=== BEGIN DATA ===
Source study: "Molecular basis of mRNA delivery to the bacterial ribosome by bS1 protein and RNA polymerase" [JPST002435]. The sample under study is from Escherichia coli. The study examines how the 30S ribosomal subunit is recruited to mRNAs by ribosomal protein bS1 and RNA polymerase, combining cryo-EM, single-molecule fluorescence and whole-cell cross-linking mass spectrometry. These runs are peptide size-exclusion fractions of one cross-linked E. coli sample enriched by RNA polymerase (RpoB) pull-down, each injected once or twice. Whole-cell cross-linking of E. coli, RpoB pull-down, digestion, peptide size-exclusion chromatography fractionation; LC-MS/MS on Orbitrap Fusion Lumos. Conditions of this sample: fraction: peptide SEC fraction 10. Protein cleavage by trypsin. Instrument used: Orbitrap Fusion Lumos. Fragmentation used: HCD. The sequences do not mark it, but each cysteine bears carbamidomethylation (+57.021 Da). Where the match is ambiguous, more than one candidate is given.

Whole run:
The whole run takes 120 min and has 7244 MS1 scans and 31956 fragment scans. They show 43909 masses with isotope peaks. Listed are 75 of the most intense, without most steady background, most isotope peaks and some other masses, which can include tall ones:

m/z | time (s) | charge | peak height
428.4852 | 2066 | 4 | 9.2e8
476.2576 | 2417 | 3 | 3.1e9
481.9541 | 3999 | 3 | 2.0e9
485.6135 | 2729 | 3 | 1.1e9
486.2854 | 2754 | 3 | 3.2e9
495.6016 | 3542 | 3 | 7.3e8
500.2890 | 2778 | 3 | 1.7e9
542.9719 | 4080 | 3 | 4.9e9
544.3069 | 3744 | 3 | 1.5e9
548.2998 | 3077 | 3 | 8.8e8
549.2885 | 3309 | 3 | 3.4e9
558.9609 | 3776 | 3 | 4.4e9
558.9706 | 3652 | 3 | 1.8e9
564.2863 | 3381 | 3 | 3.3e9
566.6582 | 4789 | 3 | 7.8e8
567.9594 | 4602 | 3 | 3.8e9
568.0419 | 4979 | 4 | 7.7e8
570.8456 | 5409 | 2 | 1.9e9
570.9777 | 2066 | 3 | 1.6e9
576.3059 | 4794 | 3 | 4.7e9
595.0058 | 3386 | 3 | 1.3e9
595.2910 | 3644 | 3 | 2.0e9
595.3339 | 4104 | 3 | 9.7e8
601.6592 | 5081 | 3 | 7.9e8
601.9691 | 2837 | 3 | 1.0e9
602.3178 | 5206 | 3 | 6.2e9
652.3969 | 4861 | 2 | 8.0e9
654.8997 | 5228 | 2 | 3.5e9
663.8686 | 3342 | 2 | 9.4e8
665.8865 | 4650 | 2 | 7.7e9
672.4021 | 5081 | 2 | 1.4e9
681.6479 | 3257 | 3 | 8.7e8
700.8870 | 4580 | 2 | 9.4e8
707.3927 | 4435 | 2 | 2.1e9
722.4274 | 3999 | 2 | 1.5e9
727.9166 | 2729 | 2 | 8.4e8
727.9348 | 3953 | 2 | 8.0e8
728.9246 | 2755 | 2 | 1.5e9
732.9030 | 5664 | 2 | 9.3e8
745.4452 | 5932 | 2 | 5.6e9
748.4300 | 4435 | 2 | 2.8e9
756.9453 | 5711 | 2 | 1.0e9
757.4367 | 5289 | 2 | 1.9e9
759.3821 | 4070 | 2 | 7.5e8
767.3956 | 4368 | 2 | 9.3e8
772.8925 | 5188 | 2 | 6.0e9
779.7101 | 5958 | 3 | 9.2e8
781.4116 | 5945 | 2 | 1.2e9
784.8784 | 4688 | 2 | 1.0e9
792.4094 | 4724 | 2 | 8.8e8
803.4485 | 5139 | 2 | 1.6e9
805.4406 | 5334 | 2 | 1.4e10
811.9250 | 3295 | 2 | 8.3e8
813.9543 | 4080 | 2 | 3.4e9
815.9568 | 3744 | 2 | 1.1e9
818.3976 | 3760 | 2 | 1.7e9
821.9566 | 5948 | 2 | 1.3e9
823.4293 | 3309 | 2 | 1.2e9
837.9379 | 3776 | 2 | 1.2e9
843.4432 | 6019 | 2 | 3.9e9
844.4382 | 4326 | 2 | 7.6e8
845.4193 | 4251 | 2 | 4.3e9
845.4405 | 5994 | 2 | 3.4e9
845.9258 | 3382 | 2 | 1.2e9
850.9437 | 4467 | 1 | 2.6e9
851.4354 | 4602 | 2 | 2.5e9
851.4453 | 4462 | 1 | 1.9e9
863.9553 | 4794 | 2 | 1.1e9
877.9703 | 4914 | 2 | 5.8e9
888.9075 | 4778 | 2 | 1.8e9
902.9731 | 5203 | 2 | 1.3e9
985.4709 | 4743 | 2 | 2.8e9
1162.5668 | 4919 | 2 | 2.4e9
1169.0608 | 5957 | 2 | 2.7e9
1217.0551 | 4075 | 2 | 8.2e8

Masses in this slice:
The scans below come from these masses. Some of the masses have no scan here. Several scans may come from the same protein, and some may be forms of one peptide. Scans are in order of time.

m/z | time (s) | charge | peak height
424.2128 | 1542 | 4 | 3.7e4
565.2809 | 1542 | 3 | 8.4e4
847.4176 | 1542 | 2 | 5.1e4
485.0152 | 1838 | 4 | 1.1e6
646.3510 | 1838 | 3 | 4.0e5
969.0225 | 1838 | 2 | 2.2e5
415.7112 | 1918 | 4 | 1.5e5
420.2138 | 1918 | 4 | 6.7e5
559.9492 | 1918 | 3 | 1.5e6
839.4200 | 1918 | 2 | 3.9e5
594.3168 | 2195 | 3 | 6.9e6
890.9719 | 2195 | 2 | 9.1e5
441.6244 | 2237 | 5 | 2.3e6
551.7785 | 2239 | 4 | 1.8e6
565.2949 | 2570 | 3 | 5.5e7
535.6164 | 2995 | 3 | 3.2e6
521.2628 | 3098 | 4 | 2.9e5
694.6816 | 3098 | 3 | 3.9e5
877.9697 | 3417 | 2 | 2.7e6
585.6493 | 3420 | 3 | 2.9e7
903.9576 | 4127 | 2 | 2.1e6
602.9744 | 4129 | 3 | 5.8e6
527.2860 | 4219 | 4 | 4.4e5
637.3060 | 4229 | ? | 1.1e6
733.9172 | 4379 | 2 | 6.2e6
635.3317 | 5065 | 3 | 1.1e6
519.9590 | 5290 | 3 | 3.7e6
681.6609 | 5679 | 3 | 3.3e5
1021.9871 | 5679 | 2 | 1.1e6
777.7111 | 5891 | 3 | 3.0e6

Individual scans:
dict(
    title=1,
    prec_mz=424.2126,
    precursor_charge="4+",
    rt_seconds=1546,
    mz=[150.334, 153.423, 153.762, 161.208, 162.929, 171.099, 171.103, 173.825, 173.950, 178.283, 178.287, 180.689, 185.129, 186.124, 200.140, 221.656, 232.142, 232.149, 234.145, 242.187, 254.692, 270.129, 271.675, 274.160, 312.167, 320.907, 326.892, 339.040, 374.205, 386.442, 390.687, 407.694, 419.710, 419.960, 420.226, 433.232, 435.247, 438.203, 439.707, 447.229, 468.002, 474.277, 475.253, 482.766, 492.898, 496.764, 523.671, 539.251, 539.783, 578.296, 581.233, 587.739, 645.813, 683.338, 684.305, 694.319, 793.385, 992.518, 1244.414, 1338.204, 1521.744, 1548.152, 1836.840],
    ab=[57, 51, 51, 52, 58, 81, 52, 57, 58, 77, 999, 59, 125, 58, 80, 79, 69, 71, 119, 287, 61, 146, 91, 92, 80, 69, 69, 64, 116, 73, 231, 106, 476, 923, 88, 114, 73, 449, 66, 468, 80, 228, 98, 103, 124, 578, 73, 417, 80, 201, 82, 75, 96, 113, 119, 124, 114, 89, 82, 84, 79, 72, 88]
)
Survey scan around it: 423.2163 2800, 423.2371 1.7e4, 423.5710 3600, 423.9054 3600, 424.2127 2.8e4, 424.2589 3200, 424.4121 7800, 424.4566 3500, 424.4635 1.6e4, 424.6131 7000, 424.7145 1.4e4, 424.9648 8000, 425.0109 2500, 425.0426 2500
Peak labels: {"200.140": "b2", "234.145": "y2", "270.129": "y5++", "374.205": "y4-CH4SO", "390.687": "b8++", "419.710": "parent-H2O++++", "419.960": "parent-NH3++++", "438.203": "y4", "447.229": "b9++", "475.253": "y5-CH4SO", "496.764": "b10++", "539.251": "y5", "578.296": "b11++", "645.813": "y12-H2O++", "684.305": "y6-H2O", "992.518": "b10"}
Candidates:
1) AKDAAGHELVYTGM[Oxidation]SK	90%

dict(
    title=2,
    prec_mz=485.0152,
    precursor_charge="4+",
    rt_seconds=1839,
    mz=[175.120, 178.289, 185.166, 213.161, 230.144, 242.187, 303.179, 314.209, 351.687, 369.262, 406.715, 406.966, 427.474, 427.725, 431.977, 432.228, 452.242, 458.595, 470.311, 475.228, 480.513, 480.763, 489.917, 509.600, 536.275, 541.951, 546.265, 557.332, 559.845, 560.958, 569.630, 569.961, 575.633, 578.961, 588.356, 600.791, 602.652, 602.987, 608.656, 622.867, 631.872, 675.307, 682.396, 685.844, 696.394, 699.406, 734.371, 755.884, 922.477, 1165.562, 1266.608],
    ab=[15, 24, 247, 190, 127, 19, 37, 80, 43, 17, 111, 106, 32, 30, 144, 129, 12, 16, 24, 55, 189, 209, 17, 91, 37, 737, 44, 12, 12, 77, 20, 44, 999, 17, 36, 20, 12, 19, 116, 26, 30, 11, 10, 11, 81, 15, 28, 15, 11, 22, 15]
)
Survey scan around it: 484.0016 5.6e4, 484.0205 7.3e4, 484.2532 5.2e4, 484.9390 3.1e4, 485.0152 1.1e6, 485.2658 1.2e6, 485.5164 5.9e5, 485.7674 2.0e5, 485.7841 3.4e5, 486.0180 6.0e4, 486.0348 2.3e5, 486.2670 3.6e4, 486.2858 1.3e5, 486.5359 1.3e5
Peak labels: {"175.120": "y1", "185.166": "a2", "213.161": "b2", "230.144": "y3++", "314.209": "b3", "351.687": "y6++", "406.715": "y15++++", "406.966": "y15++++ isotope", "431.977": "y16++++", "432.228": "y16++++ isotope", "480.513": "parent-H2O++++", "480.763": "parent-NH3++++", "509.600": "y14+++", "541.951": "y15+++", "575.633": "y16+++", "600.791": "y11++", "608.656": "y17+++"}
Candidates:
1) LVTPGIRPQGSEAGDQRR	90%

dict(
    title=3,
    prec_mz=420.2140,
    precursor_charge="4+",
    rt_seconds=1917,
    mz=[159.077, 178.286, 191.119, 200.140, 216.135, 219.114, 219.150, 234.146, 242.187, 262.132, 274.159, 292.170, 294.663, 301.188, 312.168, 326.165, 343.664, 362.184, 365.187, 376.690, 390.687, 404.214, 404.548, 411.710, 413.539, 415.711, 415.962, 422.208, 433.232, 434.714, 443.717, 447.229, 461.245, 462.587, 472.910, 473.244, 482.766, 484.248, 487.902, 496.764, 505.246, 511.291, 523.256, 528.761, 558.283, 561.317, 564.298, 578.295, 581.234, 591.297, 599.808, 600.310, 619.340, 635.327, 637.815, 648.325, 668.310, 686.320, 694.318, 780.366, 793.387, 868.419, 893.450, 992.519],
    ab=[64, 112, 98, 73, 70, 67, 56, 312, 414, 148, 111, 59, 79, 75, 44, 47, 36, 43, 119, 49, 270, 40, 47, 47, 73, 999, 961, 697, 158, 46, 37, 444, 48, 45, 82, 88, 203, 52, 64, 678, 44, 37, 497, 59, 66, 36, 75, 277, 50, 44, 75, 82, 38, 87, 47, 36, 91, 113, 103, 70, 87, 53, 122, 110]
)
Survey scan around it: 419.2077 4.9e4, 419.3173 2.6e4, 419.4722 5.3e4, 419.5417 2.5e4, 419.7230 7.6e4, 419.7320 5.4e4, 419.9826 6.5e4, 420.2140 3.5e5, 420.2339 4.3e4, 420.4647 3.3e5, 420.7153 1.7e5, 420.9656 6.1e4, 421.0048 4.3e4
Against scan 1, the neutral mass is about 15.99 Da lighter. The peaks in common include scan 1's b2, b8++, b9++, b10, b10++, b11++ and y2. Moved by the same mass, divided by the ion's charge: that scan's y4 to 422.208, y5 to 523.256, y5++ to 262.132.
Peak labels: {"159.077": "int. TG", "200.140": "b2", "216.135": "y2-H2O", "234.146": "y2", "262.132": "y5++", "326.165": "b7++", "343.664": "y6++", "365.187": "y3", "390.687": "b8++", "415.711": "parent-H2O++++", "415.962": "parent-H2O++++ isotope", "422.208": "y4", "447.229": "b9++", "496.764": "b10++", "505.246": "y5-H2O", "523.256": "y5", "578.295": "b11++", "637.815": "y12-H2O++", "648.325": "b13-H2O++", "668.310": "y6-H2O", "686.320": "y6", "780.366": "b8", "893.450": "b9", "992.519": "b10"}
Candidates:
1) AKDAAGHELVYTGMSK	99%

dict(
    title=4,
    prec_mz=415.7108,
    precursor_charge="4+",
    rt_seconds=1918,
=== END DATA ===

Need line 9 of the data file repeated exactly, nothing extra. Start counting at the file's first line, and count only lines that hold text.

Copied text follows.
486.2854 | 2754 | 3 | 3.2e9